If you think a 13-year-old boy convicted of a crime in New Jersey won’t have that record follow him, think again. New Jersey is below the national average when it comes to protecting juvenile records; the Juvenile Law Center gave New Jersey a 43 percent rating. The national average is 46 percent.
According to the study, New Jersey excludes too many crimes from being allowed to be expunged and it requires that youths seek it themselves instead of having it occur automatically. However, the Garden State was particularly criticized when it comes to record confidentiality. It was rated 15 percent when it comes to law enforcement and court records being kept confidential.
New Jersey has total unfunded pension and healthcare liabilities of $200 billion, according to State Budget Solutions, a Washington D.C. public policy think tank. That ranks it sixth in the country with a per capita debt of $22,491.
Oddly enough, that’s good news, since in 2012 the same group said New Jersey had $289 billion in unfunded liabilities and ranked it fourth.
Regardless, almost every state in the nation is facing this problem. The total unfunded liability for the country is $4.7 trillion, with the average American facing a debt of about $15,000. The best-case scenario states, such as Wisconsin, have a 67 percent unfunded liability.
About 16 percent of the New Jersey population is enrolled in Medicare, according to statehealthfacts.org, a project of the Henry J. Kaiser Family Foundation. That’s about 1.4 million people, 85 percent of whom are eligible due to their age. The rest of those enrolled in Medicare are disabled.
Of the 1.4 million New Jerseyans on Medicare 15 percent of them have enrolled in a Medicare Advantage managed plan.
An estimated 12,000 to 15,000 New Jerseyans suffer from a traumatic brain injury every year, according to the state Department of Health, and about 1,000 people die from them.
About 175,000 New Jerseyans are currently living with disabilities from traumatic brain injuries.
The most common causes of brain trauma are motor vehicle crashes, falls, assaults, and self-inflicted injuries.
The age pattern for all brain injuries is the same for every racial and ethnic group. A majority of these type of trauma affect those younger than 35, but injury rates rise sharply after age 65, due to falls.
Since implementing a new program known as the Juvenile Detention Alternatives Initiative, New Jersey has had 71 percent fewer juvenile incarcerations.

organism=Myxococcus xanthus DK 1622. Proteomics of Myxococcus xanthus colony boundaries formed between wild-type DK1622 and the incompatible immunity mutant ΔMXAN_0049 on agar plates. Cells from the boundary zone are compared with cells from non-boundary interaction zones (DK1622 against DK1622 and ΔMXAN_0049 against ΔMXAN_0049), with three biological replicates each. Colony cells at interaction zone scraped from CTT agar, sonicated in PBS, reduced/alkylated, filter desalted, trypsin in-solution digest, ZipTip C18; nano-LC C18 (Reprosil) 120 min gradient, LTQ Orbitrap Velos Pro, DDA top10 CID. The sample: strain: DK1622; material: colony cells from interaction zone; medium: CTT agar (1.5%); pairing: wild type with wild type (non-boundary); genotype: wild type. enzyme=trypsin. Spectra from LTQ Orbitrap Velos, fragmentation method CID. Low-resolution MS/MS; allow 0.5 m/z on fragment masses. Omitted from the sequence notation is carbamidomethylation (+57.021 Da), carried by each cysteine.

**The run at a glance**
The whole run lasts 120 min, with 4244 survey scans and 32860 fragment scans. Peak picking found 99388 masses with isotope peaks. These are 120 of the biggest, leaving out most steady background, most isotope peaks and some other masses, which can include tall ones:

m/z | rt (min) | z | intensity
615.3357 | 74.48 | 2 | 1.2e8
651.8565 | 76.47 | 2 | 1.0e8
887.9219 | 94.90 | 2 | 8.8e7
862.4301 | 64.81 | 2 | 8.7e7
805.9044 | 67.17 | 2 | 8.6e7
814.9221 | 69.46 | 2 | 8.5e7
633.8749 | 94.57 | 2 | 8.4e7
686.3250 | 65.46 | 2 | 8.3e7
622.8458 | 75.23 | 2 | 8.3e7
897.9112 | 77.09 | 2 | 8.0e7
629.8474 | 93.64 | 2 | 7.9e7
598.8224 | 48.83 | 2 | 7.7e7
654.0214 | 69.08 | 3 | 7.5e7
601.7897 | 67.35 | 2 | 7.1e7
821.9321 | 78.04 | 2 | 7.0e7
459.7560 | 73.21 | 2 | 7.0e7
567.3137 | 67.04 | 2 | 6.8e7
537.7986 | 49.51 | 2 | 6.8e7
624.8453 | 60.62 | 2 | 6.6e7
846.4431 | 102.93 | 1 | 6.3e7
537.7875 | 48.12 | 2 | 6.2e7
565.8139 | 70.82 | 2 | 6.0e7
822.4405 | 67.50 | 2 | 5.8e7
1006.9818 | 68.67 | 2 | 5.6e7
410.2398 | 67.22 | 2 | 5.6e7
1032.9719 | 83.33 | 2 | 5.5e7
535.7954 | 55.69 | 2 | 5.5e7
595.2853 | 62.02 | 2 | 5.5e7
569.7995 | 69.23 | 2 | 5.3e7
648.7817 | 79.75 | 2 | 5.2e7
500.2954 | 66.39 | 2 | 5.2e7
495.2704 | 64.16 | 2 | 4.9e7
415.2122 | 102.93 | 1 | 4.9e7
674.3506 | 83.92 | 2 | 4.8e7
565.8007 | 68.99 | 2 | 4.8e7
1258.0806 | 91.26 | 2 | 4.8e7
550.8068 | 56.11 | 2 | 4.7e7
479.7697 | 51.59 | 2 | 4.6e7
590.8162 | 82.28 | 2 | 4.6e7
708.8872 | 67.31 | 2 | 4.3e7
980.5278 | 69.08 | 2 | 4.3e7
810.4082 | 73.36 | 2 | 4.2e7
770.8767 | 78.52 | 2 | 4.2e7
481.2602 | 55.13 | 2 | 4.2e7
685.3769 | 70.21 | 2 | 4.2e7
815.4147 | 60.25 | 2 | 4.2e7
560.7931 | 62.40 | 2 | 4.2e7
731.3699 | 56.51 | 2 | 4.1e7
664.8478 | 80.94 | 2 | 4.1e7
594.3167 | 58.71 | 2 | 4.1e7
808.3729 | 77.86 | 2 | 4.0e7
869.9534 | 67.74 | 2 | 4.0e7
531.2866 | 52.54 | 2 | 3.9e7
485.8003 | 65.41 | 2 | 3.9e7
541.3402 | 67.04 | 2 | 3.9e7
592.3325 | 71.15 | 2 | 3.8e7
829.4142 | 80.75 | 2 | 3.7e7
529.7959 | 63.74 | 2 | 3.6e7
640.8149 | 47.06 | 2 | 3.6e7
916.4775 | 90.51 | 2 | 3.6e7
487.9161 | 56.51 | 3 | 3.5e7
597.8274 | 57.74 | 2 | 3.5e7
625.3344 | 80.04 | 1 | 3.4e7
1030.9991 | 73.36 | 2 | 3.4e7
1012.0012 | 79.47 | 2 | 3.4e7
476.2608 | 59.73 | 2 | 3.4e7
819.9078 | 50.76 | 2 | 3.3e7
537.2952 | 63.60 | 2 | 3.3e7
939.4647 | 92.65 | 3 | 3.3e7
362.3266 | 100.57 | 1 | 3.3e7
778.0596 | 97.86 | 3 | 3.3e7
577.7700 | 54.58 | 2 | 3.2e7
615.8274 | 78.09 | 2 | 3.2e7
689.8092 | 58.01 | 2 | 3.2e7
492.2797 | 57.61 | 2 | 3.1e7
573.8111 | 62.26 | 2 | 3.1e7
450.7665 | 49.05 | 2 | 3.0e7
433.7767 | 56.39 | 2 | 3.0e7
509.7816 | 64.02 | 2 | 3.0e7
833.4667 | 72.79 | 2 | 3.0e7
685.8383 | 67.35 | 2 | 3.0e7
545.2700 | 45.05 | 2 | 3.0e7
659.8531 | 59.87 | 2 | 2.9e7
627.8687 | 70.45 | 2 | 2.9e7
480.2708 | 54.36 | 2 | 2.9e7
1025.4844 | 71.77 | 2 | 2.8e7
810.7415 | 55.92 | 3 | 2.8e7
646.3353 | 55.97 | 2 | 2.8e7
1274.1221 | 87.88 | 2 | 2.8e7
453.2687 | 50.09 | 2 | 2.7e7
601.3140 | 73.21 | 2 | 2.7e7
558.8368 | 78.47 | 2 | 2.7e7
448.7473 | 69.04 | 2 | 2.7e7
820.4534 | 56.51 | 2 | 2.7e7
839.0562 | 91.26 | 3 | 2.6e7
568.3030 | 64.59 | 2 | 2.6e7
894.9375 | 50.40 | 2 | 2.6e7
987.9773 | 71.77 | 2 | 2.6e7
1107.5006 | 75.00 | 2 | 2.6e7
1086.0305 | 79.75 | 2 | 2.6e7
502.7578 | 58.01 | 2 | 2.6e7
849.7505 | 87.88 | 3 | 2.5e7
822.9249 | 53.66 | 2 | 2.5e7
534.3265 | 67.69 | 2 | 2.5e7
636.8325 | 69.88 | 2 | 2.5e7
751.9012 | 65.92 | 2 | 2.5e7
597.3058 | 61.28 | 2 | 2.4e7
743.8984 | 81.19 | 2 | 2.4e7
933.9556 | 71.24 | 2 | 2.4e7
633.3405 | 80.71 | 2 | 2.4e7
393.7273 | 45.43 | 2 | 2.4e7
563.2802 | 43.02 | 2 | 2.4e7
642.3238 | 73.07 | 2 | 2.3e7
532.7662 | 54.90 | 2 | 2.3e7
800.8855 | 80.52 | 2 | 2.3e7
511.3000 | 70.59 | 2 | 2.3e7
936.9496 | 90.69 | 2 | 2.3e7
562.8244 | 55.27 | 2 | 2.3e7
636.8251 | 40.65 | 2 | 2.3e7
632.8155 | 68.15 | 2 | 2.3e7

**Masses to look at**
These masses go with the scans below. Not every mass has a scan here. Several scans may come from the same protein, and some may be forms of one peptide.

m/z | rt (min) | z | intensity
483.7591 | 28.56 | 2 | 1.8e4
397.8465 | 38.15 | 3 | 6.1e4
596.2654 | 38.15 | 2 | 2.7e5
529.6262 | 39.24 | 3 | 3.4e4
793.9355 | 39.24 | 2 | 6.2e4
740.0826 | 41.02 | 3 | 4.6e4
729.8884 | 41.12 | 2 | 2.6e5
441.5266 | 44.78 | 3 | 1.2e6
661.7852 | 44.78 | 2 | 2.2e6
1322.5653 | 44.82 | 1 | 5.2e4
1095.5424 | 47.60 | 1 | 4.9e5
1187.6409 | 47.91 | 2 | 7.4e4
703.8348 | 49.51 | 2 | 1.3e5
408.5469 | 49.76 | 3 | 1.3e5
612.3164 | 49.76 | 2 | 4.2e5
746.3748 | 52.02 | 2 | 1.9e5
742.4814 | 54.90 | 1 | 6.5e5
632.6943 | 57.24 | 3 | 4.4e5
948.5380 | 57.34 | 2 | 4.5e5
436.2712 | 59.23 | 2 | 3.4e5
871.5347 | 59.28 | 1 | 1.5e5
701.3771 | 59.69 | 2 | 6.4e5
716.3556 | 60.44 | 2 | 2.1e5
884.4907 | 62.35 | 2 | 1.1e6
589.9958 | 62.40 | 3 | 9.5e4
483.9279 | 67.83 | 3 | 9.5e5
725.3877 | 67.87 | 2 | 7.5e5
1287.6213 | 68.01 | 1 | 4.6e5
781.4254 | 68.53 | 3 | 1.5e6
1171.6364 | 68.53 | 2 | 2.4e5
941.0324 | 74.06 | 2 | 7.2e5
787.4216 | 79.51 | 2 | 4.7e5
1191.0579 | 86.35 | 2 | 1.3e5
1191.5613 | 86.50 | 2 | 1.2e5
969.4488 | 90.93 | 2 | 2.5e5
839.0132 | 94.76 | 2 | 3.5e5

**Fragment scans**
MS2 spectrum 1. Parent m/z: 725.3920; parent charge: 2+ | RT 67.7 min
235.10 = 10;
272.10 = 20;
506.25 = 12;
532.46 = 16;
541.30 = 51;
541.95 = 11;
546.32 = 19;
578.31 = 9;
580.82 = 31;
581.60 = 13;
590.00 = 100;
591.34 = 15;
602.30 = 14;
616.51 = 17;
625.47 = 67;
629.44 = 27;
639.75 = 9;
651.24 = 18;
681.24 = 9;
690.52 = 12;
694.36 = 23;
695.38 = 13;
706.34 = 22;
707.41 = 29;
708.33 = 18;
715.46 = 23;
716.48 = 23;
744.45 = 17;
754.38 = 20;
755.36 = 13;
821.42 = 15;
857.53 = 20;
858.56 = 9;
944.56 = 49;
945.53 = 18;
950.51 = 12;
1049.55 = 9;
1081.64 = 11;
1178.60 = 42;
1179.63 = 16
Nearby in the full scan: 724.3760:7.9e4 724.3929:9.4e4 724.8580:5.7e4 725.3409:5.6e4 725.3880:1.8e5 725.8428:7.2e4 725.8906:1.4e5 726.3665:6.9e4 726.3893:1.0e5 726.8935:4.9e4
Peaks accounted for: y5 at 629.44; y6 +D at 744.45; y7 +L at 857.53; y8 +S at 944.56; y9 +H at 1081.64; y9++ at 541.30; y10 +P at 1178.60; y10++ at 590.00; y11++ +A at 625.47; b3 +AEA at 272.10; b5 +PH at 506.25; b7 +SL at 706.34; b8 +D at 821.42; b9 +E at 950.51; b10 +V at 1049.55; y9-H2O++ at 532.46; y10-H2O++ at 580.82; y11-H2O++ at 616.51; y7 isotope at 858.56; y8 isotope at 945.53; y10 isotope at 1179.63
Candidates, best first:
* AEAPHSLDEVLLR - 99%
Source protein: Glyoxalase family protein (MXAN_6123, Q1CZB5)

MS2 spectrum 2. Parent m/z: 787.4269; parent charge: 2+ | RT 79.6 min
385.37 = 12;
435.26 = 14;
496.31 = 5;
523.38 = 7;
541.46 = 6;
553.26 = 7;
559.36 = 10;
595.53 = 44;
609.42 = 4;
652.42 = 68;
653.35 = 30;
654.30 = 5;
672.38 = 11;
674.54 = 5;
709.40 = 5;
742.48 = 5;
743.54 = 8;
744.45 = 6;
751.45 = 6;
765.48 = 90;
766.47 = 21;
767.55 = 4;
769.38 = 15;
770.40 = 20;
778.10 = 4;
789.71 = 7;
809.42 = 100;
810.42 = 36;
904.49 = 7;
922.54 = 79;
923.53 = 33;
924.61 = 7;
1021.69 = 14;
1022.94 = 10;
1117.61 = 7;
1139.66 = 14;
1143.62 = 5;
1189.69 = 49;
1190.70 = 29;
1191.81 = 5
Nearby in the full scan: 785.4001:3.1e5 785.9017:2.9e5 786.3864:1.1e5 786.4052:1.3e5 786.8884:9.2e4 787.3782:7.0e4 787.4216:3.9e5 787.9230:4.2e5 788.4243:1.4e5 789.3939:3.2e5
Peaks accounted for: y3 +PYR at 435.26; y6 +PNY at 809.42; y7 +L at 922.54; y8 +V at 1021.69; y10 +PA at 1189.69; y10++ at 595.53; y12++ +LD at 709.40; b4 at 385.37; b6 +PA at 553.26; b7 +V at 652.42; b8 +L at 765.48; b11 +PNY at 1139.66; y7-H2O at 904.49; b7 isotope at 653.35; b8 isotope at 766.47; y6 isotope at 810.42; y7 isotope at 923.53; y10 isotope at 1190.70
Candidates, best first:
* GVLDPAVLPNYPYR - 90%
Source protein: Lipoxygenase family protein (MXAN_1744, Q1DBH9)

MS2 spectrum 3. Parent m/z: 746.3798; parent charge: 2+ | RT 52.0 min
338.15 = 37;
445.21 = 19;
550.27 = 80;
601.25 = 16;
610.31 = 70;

The program, which is being funded in large part by The Annie E. Casey Foundation, offers the courts alternative detention methods, such as electronic monitoring, home detention, and reporting centers. It also offers other youth programming efforts aimed at keeping young people out of jail.
Since being adopted in New Jersey, the program has also allowed the state to close five of its juvenile detention facilities. Cost savings can be significant. For instance, Passaic closed its 45-bed facility in 2009 and agreed to send youth to nearby Essex County. Passaic saved $9.1 million a year while paying Essex County about $3.8 million a year in fees.
There are approximately 3,527 people in New Jersey who are waiting for an organ or tissue transplant, according to the Motor Vehicle Commission, and about 2.3 million have signed up to be donors.
The MVC administers the organ-donation registration program in New Jersey. In the northern 14 counties of the state, about 37 percent of drivers have signed up for the program. Drivers can register when they obtain or renew a license.
Those who don’t drive can contact the New Jersey Sharing Network or the Gift of Life donor program.
Only about 35 percent of registered New Jersey voters went to the polls yesterday to vote in the 2014 midterm elections, fewer than any federal election in the state’s history. The turnout number, however, is still preliminary. It excludes Monmouth County, which early this morning only had about 33 percent of its precincts reporting.
Still, in 2010, which was the prior midterm election year, 42 percent of the registered voters cast their ballots, which was one of the lowest vote turnouts in New Jersey history.
Years in which only the state Senate or state Assembly seats are up for grabs have resulted in turnouts just north of 30 percent -- but never an election for Congress. Presidential elections usually pull in more than 70 percent of voters -- with one exception, 2012. That year, in which about 62 percent of the electorate cast its vote, was seriously affected by superstorm Sandy.
Once again, Wallethub, a social media financial site, has created an index that it says indicates how politically engaged citizens in various states are. New Jersey? It came in a dismal 37th.
This is despite the fact that New Jersey bucks the national trend for political engagement: it’s a blue state with a highly educated workforce.
To determine engagement, Wallethub looked at voting turnout in both presidential and off-year elections, as well as political contributions. Massachusetts and Colorado were deemed the most politically engaged states and West Virginia and Oklahoma judged the least politically engaged.
New Jersey fared a bit better when it came to ranking determined by the number of citizens between 18 and 24 who actually voted in the 2012 Presidential election -- winding up 32nd, with 39 percent of eligible voters going to the polls. When it came to senior citizens voting, New Jersey ranked 35th, with 68 percent of eligible voters going to the polls.
For once, there is good news on the NJ transportation front. The widening of the New Jersey Turnpike between exits 6 and 9, construction of which has snarled turnpike and surrounding traffic for the past five years, is now complete. The northbound lanes were scheduled to be opened today, and next weekend the southbound lanes are slated to be opened. It will be just in time for holiday travel.
The $2.3 billion project, which came in $200 million below the original $2.5 billion budgeted, began in 2009 and was paid for with state toll money.
The project added 170 lane-miles -- doubling the capacity along a 25-mile stretch of corridor from Middlesex to Burlington counties, as well as adding an additional lane to the outer roadway between Interchange 8A and 9 in East Brunswick.
At its peak, the construction, which also included upgrading or building new toll plazas and building or modifying 102 bridges and culverts, among other things, was the largest active roadway project in the Western hemisphere.